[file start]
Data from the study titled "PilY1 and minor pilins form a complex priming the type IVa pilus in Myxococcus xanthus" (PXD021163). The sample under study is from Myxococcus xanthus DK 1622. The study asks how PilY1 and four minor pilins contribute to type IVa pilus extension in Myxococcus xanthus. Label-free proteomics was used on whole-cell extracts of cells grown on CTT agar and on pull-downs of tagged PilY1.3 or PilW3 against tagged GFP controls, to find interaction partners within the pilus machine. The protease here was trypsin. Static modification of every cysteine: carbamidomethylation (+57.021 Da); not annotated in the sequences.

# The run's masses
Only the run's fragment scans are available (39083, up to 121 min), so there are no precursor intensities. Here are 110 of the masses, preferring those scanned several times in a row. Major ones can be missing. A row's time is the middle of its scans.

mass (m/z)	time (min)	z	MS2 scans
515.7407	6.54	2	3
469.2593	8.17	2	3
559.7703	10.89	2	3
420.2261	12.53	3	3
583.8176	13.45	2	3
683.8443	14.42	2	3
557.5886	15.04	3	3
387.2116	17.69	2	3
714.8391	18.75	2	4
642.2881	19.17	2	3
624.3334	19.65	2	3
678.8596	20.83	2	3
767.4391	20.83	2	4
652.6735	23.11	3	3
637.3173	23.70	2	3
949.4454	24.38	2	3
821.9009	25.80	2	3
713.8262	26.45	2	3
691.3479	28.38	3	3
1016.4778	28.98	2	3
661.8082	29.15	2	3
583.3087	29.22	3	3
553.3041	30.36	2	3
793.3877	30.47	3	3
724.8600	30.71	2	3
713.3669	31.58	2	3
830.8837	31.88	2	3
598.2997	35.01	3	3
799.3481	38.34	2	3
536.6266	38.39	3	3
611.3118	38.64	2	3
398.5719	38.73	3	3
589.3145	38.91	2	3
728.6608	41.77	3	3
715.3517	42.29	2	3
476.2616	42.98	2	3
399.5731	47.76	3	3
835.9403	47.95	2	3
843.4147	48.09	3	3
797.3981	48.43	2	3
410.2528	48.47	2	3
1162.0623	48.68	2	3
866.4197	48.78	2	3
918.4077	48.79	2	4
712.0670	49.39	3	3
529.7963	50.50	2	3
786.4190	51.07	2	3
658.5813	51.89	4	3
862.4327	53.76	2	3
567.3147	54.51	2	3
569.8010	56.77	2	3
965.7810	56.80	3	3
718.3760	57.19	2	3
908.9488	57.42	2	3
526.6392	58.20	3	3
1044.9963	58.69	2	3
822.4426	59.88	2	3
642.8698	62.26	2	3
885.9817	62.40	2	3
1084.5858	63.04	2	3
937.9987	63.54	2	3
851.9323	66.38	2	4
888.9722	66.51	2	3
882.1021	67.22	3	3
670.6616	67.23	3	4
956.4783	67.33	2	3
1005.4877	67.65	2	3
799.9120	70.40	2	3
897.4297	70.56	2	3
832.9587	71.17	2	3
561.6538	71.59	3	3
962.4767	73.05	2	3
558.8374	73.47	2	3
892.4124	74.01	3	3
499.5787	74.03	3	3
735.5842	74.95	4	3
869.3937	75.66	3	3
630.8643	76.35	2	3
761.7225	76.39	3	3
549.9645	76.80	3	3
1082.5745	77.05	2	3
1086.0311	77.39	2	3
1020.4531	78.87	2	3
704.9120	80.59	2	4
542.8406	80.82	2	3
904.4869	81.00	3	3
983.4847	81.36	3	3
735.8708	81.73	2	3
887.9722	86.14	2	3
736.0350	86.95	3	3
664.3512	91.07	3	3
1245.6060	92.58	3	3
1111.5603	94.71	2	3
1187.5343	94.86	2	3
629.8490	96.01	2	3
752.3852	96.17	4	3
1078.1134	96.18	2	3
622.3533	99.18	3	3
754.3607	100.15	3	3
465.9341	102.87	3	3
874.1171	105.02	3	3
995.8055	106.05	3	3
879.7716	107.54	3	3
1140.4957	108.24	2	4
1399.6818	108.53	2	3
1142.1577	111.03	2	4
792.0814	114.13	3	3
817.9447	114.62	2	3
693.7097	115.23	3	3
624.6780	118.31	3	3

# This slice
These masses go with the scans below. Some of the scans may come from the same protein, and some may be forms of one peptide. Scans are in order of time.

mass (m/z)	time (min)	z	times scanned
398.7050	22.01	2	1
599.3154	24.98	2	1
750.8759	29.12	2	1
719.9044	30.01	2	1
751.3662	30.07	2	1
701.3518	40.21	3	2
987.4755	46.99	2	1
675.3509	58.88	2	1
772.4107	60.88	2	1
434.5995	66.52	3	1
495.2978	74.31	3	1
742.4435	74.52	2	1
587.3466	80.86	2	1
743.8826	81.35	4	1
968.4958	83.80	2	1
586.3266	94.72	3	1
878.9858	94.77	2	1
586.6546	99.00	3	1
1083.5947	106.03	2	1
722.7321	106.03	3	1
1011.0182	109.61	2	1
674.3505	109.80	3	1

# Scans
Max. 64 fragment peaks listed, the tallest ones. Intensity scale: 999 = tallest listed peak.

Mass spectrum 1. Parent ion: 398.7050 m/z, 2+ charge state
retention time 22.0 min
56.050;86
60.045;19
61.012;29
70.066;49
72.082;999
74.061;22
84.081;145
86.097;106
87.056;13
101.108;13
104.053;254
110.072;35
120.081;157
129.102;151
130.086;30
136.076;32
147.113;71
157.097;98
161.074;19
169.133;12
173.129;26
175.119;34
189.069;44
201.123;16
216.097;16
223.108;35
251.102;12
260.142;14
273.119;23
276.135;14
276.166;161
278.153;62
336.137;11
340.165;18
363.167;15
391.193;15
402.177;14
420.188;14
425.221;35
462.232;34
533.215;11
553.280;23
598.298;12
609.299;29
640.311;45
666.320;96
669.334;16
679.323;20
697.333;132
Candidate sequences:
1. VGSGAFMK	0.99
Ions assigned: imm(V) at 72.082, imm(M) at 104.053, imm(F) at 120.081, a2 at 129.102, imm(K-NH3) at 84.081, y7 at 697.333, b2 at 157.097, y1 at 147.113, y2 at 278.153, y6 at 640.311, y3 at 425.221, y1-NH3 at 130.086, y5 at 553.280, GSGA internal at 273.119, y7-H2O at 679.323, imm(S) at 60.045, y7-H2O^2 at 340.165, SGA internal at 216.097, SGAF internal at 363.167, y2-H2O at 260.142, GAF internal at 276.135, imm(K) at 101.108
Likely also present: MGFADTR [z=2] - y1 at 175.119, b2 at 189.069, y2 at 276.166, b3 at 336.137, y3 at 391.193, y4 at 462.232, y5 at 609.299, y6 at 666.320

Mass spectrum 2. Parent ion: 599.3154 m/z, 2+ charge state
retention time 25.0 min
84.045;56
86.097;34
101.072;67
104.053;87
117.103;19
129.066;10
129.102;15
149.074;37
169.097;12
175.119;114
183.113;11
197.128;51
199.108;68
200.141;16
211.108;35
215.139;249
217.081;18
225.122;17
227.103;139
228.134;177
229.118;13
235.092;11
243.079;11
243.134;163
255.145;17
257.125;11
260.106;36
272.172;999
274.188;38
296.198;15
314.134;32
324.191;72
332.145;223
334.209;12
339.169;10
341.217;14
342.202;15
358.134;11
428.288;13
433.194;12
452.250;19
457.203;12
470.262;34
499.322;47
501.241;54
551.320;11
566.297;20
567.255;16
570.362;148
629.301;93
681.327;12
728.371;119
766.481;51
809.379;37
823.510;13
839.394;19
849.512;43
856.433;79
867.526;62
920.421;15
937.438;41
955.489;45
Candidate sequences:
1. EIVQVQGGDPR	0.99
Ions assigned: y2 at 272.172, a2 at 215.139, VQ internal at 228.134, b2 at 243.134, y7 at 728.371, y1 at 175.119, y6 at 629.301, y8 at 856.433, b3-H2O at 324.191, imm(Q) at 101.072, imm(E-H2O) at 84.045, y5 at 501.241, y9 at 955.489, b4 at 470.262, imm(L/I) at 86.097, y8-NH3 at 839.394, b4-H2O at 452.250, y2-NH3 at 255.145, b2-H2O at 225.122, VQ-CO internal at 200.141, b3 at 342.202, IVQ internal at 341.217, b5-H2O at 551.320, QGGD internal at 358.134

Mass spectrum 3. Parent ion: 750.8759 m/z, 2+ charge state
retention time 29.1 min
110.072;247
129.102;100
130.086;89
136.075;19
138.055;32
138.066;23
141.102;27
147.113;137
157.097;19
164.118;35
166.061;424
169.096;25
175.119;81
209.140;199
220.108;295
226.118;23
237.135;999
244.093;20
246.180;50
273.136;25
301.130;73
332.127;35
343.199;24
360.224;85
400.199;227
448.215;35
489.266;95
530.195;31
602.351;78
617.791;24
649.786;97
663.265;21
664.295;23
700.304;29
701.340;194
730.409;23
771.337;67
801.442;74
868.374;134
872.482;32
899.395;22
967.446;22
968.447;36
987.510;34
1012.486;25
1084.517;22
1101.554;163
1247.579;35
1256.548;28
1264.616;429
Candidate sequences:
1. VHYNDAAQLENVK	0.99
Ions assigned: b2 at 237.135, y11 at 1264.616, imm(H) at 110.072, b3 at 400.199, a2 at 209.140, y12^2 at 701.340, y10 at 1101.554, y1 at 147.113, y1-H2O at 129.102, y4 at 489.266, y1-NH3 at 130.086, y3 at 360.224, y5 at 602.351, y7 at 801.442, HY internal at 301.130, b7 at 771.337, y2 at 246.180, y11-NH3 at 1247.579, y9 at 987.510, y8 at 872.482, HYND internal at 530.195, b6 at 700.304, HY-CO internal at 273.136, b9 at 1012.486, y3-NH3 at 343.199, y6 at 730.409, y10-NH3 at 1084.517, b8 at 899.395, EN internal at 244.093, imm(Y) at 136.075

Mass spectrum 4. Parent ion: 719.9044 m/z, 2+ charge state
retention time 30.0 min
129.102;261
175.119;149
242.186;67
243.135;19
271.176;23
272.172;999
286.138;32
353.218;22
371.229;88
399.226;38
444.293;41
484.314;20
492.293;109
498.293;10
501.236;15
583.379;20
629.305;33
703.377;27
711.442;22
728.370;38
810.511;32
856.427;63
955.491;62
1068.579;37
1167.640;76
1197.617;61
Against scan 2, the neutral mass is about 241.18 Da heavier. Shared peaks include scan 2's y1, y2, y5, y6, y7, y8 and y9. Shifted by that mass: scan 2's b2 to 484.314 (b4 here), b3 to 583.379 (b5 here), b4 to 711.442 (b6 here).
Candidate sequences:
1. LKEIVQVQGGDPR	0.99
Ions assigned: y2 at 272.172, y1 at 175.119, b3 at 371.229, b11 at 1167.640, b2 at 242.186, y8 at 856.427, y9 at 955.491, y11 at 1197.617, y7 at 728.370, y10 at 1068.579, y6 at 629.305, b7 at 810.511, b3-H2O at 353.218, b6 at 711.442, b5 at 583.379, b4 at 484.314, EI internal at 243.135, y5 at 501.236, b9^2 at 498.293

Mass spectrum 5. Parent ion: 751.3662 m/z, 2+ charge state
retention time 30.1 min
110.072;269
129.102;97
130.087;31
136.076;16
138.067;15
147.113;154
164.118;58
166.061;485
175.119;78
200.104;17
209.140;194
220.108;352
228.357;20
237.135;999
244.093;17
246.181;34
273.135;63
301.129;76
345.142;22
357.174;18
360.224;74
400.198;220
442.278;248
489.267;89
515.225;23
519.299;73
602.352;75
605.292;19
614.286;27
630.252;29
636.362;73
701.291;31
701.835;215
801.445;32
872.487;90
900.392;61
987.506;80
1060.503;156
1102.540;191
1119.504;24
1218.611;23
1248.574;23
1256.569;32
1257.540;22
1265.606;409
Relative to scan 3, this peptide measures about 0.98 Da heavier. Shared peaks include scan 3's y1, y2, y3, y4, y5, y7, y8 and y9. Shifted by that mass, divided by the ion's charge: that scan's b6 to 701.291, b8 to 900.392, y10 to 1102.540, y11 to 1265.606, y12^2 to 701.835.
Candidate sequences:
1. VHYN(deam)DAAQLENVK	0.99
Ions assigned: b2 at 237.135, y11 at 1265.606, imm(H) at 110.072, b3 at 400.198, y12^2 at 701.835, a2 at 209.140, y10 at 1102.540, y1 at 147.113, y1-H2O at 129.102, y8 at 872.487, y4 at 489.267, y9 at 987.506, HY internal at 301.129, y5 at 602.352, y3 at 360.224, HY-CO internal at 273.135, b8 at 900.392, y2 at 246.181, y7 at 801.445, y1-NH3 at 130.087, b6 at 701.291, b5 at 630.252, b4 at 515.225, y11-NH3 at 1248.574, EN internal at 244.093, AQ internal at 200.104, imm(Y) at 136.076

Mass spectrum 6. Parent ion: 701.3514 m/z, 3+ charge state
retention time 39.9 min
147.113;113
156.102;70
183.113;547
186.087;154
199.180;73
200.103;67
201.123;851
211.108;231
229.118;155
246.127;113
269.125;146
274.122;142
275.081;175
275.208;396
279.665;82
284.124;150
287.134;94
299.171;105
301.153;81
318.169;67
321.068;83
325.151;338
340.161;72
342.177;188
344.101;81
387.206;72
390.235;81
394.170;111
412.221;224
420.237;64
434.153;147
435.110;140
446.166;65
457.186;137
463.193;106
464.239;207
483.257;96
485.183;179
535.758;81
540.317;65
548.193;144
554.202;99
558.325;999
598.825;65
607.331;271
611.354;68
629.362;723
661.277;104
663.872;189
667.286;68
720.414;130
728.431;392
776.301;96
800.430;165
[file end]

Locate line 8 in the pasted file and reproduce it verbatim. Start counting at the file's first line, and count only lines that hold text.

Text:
420.2261	12.53	3	3